If you have access to picking wild or farmed blackberries then we recommend you try this salad. The fruity berry compote adds a whole new dimension to salad dressings and makes the whole meal delicious! Don’t worry if you can’t find elderberries – they are seasonal after all – but they certainly add a sophisticated level to the taste. With its vibrant colors and aromas, this salad would make a great appetizer for a dinner party.
This gravy can definitely be described as hearty! It’s full of earthy flavors from the mushrooms, and there’s added herbiness from the rosemary and thyme. That’s why this Paleo liver gravy is an ideal partner to roast chicken, turkey or even pork. The result of this recipe can be quite thick, but that can easily be adjusted to suit your family’s taste by adding more chicken stock.
Ingredients: bacon, chicken livers, white onion, garlic cloves, sea salt, black pepper, small peppers, baby Portobello mushrooms, thyme, dill, lemon zest, olive oil, parsley.
Many Paleo liver recipes like this one make great appetizers. Or you can serve it on a large plate as finger-food at a party if you can find smaller peppers. Turning the chicken livers into a homemade liver pate makes it so versatile as it can also be used for stuffing joints of meat as well as vegetables. The pate has a rich and savory flavor, complimented by the dill and thyme and lifted by the addition of the lemon zest.
Ingredients: chicken livers, onions, apple, water, salt, white pepper, fresh nutmeg, full fat canned coconut milk, coconut oil.
Liver pate has long been a favorite appetizer in many restaurants world-wide, so you could add this one to your repertoire for dinner parties. Or just enjoy it yourself! It is so creamy and light, and thanks to the apple, has a surprisingly fresh taste. This can be eaten just as it is, along with a salad or as a dip for vegetables when entertaining. If you prefer your pate a little coarser then just skip the sieving step.
This homemade liver pate recipe is designed to be a bit more rustic than the smooth pate recipes. In particular, it adds in chopped eggs. This is a traditional Jewish dish, normally associated with the Passover festival, but it makes a delicious starter to any meal. The soft, caramelized onions add another boost to the flavor of the pate and the seasoning can be added right at the end so you can adjust it to suit your tastes.
This is another traditional easy liver pate recipe. Chicken liver pate is normally smooth and creamy, unlike the more rustic pates. This recipe makes a great addition to a meal. Or you can serve it on Paleo crackers or with veggie sticks when you are entertaining. Carrot and celery sticks make fantastic modes of transporting this delicious pate to your mouth!
Ingredients: calf liver (or other liver), scallions, blueberries, Swiss chard, bell peppers, spicy peppers, coconut oil, salt.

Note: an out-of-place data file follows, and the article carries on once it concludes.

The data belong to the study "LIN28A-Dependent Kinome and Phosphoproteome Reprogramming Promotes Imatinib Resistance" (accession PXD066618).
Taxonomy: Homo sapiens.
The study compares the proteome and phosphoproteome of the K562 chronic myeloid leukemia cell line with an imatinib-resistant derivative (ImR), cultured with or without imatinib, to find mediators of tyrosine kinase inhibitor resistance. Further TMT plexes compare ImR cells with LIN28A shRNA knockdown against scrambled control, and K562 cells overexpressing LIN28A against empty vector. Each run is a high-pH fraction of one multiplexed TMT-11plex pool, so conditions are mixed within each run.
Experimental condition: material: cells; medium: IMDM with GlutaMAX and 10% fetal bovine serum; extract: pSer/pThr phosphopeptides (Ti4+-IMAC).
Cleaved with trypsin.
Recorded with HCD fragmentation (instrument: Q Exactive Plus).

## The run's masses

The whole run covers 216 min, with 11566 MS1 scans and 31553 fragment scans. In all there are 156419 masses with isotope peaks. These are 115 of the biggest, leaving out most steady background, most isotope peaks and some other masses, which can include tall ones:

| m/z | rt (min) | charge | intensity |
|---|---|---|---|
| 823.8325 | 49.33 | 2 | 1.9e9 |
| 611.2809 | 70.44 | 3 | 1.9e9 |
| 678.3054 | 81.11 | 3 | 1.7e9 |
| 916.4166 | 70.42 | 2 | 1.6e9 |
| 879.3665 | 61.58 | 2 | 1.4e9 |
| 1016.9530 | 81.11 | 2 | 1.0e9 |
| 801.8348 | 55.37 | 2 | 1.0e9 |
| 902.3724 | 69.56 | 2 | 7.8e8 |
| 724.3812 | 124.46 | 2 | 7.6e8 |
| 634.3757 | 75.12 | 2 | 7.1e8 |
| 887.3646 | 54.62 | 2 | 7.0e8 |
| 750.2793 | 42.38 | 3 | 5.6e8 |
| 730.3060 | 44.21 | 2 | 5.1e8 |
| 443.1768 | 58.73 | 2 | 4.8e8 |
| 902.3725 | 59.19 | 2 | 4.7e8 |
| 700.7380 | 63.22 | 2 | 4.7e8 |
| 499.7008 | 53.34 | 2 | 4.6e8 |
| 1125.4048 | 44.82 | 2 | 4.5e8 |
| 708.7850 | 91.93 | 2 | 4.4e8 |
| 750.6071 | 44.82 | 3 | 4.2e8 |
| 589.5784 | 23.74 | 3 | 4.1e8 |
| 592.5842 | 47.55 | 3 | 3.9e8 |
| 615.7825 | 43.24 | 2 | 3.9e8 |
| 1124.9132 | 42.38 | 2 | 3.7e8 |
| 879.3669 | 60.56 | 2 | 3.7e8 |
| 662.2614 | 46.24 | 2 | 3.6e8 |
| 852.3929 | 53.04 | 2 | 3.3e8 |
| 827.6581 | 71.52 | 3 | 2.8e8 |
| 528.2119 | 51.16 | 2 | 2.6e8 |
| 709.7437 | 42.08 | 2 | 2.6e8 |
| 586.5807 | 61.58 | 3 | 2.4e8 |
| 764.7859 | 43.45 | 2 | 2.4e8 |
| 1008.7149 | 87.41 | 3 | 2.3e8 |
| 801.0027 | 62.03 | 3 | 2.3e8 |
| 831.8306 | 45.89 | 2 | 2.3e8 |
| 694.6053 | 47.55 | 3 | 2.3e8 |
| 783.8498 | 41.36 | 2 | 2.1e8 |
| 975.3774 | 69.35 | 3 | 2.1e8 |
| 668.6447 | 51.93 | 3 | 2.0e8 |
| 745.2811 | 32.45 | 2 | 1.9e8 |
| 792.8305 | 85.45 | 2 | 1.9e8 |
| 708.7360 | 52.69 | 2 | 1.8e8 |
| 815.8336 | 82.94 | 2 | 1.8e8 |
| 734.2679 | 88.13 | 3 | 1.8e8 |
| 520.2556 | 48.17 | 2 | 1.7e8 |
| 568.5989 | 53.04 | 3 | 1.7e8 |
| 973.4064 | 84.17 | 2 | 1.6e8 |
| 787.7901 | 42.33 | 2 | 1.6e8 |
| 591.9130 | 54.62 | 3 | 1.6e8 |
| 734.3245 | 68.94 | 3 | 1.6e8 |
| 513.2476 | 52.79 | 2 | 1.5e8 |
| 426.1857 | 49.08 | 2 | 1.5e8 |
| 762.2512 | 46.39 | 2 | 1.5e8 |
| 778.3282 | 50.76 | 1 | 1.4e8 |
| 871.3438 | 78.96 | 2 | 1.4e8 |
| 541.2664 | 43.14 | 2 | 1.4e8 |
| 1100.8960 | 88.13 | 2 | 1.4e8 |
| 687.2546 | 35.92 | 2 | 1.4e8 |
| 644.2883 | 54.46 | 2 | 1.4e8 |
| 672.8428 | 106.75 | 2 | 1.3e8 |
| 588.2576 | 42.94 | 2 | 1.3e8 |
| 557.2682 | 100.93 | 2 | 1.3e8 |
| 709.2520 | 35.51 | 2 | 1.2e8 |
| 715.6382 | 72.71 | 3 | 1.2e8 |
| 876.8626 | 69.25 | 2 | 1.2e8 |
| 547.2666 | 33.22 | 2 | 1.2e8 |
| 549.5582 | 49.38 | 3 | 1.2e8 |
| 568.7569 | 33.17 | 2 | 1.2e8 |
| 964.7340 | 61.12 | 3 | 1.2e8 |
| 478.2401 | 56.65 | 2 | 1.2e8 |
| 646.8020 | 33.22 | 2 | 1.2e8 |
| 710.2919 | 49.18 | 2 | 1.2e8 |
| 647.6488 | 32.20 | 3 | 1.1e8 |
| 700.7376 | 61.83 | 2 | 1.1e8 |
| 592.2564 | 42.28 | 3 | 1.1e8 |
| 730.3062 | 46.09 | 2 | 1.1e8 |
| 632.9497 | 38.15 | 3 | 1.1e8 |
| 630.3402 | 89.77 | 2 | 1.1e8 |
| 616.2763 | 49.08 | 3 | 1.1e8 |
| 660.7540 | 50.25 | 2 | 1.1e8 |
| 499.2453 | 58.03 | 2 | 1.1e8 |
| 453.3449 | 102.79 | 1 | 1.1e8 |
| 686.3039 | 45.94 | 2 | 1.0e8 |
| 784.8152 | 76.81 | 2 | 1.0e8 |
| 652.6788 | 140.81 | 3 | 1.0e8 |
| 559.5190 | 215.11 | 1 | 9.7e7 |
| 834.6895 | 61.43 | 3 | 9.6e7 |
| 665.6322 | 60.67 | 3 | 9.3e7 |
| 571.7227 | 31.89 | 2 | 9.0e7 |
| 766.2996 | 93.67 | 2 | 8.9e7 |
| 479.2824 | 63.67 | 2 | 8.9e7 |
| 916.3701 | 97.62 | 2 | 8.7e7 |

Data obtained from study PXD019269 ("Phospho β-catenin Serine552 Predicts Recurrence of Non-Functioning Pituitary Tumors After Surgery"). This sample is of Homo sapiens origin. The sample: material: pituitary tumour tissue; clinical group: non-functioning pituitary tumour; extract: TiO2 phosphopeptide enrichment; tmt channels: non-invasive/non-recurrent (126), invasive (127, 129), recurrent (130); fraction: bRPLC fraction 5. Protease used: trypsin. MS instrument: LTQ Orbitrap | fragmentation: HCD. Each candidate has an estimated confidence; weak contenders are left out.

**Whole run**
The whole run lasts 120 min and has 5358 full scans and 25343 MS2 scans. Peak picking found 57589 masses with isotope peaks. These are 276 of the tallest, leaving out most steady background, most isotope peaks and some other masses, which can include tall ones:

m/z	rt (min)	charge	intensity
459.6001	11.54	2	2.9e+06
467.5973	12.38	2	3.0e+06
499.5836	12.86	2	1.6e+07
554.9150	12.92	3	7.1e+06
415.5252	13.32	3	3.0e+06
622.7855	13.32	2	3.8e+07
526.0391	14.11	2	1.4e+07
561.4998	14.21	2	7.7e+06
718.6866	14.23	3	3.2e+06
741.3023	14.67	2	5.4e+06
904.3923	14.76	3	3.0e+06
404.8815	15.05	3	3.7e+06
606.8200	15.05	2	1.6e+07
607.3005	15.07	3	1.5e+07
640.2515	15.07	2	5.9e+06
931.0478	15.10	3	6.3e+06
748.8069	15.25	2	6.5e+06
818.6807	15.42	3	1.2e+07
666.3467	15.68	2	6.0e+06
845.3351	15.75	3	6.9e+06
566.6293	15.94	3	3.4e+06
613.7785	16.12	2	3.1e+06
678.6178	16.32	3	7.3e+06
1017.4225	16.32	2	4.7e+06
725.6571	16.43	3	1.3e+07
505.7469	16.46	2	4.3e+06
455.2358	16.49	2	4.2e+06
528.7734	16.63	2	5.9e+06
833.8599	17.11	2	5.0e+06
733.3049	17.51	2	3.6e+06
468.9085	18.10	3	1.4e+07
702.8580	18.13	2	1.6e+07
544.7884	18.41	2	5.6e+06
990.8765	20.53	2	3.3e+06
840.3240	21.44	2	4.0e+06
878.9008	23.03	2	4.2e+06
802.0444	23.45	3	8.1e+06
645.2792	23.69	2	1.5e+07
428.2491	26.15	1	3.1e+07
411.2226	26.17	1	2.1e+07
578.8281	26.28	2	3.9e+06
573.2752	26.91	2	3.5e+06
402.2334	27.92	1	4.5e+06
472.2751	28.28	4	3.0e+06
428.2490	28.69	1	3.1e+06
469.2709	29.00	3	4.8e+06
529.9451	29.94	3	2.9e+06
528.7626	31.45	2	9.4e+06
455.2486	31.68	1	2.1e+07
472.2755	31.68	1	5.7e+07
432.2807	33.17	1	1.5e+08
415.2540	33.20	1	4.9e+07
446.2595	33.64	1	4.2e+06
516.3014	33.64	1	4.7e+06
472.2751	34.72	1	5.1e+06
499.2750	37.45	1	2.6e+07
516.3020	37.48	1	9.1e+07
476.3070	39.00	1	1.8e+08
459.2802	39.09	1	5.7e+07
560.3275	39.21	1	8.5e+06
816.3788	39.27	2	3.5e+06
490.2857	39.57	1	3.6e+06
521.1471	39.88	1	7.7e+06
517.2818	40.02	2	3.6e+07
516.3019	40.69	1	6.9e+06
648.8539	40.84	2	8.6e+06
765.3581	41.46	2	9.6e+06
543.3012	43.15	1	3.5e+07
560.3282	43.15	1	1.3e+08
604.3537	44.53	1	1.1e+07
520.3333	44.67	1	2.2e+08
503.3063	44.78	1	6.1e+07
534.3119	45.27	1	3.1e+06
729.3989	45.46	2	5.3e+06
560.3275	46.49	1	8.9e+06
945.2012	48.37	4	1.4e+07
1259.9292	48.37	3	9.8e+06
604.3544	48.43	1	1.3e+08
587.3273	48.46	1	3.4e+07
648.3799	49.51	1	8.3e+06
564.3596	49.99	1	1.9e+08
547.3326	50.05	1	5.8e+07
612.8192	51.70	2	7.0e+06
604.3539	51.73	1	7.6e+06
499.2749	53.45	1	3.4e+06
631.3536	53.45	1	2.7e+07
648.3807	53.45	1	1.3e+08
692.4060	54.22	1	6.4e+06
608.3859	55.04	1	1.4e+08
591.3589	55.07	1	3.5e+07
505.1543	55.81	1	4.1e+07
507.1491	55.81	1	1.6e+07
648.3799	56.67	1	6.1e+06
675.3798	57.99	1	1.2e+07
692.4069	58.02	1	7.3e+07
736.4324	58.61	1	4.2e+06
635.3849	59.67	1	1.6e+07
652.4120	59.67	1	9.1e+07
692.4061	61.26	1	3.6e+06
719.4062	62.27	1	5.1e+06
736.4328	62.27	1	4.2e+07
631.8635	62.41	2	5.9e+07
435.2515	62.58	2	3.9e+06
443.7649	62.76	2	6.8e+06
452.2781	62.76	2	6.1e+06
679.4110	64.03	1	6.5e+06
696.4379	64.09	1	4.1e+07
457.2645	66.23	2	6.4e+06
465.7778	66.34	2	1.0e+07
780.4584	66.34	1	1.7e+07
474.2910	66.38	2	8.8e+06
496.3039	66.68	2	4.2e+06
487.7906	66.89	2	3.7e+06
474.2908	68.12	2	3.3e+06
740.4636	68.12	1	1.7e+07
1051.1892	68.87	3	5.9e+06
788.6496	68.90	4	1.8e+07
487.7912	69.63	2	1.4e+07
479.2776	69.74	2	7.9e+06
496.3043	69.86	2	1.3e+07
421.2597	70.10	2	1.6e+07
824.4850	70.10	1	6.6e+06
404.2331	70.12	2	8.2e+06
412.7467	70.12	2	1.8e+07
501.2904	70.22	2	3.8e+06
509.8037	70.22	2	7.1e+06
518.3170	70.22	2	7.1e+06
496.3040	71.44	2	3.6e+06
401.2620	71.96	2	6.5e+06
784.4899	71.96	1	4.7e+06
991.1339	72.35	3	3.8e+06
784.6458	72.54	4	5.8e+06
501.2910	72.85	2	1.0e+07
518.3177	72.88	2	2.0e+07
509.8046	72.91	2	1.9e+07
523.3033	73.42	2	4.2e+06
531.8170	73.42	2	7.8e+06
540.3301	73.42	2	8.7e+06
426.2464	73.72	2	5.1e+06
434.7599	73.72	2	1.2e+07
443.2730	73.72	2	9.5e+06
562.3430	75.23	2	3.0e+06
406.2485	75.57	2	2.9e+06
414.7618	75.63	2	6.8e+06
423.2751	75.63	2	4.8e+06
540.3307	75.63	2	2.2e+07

Blueberries are another fruit that goes well with liver. Plus, the fact that there are spicy peppers in this dish really help to make the whole meal go down well, especially if you are not really a liver fan. The spiciness can be adjusted to suit your personal taste, but the liver is quite a mild ingredient so it can take a bit of heat. Beef or chicken liver can also be used here, or if you’re adventurous, try lamb liver.
Ingredients: calf liver, navel orange, yellow squash, green bell pepper, cinnamon powder, nutmeg, chili powder, salt, coconut oil.
While liver sautes might seem odd, this is probably one of the easiest Paleo liver recipes. And it’s amazingly delicious. As we have seen before, liver and citrus make for a great combination. In this recipe, the heat from the chilis and the subtle warmth from the cinnamon help mask the liver taste. It’s why this recipe is great for those who are not so keen on the liver flavor. Try not to overcook the liver as that can make it a bit rubbery – cooking it quickly on a higher heat works quite well.
Good Paleo beef liver pate recipes can be tough to find, which is what makes this particular recipe even better. Plus it’s AIP (paleo autoimmune protocol friendly) so it’s perfect for guests with allergies.
If I had to name my favorite cuisine, it would probably be Indian. We all know Indian food works wonders when you want to warm up on a cold night, or just pamper your demanding taste buds.
That’s why I’ve been so thrilled to find out my Paleo diet is not going to stop me from enjoying these familiar, spicy flavors.
From chicken tandoori to pork vindaloo meatballs, this list includes all your favorite Indian dishes.
Here are a few great examples you’ll find on this list:
Curry recipes – Whether you like beef, fish, vegetable, lamb or chicken curry, we’ve got you covered.
Flatbread – What’s Indian food without some tasty naan bread? Nothing, if you ask me! That’s why we’ve included Paleo-friendly flatbread recipes.
Easy-to-make options – Try the 4-ingredient chicken curry or the beef curry that is made in the pressure cooker. You won’t have to bend over backward to make either of these.
You’ll also find yummy dessert recipes that will crown your Indian meal and surprise everyone at the table. They’ll get another surprise when you tell them all the recipes were Paleo!
If you’re not a big fan of spicy food or there are kids at your dinner party, no need to worry; we’ve also included recipes that are less spicy, but still super flavorful.
You could also adjust the heat by cutting down the amount of ginger or curry powder. Or spice it up even more – it’s up to you!
Most of these Paleo Indian recipes are easy to double (or even triple), which makes them perfect for those times you’re cooking for a larger crowd. And if you happen to have leftovers, here’s a secret; spicy food only gets better after a day or two! Continue reading
If I’m going to put effort into making lunch, it had better be substantial. Nothing is worse than slicing, dicing, and chopping your way to lunch only to get hungry an hour after you’ve eaten. This Paleo spicy nori wraps recipe will leave you feeling satisfied.